What happened

Congressional and White House plans to bail out companies crushed by the novel coronavirus and to mail out billions of dollars' worth of relief cash to workers either laid off from work or confined to quarters under stay-at-home orders collapsed over the weekend.

With the Coronavirus stimulus bill lacking support from Democrats in the Senate and several key Republican senators self-quarantined, the relief package failed in the Senate late Sunday -- and now industrial stocks are suffering the consequences.

As of 12:25 p.m. EDT Monday, shares of Raytheon (NYSE:RTN) are down 10%, United Technologies (NYSE:RTX) 10.1%, and General Dynamics (NYSE:GD) 8.8%. All three stocks were down more than 10% in trading earlier today.

3 red arrows going down and crashing through the floor.

Image source: Getty Images.

So what

So what went wrong? According to Senate Minority Leader Charles Schumer, the Republican-sponsored bill contained a "large corporate bailout with no protections for workers and virtually no oversight." Senate Democrats want to "add protections for workers, to expand unemployment insurance to four months at 100% pay and increase aid to hospitals, state and local governments," reports The Wall Street Journal, and to pare back loan guarantees for industry.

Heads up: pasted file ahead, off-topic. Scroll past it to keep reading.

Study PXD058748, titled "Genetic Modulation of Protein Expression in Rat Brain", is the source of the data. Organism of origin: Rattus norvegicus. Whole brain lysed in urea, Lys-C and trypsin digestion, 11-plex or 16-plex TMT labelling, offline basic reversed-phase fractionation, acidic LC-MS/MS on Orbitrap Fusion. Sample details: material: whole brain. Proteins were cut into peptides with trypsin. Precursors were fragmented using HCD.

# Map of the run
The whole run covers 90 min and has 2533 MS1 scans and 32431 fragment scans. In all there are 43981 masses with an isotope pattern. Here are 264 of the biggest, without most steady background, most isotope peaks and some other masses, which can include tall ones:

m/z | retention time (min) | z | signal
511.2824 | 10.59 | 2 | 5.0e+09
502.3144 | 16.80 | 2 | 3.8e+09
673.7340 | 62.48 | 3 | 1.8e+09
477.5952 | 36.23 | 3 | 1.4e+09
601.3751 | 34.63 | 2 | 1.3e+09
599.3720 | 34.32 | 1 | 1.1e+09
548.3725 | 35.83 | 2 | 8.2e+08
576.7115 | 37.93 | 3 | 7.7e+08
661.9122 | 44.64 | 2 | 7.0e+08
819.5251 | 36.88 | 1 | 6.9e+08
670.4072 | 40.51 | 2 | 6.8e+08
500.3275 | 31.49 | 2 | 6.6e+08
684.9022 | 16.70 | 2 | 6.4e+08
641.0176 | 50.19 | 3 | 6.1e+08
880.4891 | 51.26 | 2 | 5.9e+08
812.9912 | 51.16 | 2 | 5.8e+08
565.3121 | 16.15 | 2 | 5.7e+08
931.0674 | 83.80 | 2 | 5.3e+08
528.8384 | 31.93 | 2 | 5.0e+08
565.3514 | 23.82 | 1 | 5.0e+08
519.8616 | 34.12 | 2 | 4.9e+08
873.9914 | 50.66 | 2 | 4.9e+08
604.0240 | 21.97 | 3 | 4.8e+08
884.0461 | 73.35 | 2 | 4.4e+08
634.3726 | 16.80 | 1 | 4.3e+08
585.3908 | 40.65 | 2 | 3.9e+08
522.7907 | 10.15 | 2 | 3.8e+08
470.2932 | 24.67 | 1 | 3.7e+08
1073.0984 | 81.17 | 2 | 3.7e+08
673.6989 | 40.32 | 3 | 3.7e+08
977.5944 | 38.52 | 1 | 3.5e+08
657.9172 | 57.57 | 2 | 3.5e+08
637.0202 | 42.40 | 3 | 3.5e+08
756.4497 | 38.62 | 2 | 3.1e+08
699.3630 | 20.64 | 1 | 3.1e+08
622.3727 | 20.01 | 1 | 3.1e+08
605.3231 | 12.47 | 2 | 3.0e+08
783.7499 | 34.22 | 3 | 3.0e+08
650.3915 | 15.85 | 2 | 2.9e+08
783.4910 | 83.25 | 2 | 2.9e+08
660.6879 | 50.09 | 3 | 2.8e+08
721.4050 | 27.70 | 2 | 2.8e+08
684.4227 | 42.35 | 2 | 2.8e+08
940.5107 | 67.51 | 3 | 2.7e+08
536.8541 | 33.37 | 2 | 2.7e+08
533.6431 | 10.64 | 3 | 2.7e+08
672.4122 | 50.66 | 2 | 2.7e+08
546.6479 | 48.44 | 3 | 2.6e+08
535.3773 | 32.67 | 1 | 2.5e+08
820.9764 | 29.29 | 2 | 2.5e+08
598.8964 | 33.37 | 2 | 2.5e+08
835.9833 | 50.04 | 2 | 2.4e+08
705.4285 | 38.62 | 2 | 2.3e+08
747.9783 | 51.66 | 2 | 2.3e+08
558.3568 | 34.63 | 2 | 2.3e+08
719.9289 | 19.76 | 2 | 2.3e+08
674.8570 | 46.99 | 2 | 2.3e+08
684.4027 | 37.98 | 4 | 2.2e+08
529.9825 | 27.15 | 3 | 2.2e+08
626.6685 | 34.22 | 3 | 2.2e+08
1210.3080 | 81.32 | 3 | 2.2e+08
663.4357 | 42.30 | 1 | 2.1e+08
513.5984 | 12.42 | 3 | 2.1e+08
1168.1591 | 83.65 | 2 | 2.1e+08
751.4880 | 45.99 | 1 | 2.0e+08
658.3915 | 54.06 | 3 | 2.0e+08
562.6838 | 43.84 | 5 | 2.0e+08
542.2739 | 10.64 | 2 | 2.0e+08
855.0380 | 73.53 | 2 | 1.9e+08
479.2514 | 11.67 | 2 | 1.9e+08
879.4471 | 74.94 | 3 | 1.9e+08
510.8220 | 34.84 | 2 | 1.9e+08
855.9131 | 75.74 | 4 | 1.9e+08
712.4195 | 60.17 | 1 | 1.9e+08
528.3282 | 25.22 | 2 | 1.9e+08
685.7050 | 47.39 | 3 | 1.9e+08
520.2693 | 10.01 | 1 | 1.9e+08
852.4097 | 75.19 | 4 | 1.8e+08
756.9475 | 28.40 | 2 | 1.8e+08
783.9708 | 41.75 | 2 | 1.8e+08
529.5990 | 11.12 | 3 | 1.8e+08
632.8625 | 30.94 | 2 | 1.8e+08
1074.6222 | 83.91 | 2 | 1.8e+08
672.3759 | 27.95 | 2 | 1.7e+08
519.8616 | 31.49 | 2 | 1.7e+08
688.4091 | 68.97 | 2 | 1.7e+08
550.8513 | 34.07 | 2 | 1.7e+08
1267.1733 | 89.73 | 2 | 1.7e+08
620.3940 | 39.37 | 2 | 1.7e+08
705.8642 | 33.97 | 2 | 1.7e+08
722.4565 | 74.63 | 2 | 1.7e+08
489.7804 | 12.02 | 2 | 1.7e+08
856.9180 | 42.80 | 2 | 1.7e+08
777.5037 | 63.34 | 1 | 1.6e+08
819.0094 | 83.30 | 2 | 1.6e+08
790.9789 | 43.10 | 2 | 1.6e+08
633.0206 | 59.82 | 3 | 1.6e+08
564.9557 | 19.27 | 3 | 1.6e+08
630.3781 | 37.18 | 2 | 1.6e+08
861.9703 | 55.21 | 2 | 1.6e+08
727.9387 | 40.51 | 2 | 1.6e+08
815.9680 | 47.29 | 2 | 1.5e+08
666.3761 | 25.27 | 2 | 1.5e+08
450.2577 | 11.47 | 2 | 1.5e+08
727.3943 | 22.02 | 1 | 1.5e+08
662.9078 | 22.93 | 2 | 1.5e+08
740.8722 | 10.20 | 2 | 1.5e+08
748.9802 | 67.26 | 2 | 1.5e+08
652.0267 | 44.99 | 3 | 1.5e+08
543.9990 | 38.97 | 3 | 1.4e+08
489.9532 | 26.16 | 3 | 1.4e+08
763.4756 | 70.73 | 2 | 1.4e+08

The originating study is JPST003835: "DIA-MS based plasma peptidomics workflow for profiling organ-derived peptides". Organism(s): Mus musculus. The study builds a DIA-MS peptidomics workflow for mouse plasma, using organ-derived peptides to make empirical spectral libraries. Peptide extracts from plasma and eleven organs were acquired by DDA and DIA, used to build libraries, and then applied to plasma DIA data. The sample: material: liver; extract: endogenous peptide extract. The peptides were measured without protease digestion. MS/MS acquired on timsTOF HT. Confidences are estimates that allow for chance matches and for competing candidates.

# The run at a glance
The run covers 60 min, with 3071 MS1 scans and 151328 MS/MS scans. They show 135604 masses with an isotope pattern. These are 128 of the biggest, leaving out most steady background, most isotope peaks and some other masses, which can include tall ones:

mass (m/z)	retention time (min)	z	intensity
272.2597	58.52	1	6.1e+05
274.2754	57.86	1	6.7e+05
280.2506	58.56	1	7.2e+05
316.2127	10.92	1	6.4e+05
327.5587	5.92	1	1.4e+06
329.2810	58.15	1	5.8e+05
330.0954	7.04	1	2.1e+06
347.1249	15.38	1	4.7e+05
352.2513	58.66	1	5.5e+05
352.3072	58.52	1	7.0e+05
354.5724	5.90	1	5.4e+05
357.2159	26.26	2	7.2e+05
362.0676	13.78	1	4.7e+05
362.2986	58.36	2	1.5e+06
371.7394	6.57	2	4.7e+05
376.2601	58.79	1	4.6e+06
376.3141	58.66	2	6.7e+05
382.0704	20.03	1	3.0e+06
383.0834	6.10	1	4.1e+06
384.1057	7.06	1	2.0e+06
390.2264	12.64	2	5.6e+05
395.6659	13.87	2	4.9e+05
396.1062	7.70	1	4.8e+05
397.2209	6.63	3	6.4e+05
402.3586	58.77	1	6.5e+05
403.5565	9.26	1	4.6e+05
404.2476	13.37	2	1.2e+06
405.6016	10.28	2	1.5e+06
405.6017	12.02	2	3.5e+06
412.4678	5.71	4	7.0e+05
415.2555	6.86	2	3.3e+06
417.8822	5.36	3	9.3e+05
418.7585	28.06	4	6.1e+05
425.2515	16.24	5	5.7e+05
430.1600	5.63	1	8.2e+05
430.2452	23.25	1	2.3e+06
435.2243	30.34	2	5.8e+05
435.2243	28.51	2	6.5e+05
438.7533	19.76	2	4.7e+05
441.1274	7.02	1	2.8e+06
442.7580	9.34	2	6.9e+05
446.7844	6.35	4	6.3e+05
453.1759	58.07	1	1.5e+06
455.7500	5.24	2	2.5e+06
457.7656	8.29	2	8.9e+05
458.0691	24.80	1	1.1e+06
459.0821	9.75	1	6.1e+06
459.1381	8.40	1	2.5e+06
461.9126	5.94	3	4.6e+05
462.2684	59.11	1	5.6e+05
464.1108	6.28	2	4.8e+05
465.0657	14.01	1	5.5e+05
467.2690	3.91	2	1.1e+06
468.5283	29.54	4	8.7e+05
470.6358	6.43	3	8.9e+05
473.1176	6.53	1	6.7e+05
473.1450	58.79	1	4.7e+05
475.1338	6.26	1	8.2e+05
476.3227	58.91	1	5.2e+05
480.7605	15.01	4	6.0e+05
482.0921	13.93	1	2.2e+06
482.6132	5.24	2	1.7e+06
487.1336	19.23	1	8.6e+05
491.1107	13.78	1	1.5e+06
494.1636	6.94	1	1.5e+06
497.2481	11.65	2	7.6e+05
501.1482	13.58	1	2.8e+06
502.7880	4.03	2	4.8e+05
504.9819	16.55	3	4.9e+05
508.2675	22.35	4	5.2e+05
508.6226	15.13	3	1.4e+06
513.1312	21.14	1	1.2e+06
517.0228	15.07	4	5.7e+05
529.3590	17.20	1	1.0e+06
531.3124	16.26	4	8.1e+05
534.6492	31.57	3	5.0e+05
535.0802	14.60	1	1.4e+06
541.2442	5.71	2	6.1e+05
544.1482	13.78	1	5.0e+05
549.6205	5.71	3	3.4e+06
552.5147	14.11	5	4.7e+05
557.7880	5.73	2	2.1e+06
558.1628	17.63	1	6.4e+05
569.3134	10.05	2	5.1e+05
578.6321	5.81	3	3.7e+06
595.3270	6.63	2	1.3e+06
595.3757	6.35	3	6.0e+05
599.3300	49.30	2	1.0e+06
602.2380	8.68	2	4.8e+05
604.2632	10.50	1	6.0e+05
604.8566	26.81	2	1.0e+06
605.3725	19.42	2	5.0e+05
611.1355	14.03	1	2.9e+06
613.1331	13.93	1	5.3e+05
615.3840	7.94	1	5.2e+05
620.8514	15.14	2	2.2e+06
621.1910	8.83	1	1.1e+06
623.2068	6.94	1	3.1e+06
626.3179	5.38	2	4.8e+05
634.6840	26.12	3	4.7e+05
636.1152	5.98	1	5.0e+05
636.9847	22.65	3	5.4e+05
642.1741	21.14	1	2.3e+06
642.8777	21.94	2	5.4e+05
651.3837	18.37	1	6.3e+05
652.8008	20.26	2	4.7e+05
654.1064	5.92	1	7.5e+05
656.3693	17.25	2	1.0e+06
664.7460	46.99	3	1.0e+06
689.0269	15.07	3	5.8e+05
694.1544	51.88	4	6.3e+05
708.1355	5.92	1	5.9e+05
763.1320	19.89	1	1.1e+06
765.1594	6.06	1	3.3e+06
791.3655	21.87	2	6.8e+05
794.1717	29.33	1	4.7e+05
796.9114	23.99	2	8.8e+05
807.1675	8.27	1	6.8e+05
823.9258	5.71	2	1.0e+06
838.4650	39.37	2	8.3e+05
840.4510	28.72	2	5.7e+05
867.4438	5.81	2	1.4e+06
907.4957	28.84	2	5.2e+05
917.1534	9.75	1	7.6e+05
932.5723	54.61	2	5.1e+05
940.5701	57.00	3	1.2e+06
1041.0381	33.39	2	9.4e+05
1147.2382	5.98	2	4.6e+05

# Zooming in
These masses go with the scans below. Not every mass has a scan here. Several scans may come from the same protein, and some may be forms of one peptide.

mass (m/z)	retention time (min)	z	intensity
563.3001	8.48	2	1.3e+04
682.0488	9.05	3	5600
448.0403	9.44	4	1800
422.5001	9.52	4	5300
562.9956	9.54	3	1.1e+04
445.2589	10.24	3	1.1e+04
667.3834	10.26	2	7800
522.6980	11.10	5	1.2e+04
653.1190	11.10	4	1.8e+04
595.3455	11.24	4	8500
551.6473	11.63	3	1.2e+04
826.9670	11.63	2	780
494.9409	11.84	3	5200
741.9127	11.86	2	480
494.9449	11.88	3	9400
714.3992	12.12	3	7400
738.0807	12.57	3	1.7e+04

They're planning to make a second attempt to reach a compromise with the Republicans and pass a revised bill today. Meanwhile, a competing bill is being pushed in the House by Speaker Nancy Pelosi.

Now what

Even before a relief package is passed, however, there could be some hope for these stocks. In a note this morning, analysts at investment bank JP Morgan argued that United Technologies stock, at least, has been oversold after a 45% pullback.

Yes, there's a "clear and present" danger to United Tech's earnings, said the banker. But the company's merger with Raytheon remains on track, and concerns about their respective balance sheets might be overstated. As my fellow Fool Lou Whiteman explained last year, United Technologies will be paying only shares for Raytheon -- not cash. So in theory, at least, the two companies won't end up any more burdened by debt together than they would have been separately. Indeed, as Lou pointed out, Raytheon and United Technologies expect to save "more than $1 billion in cost synergies by the end of the fourth year."

The sooner these companies get their deal done, the better they should be able to withstand the coming recession.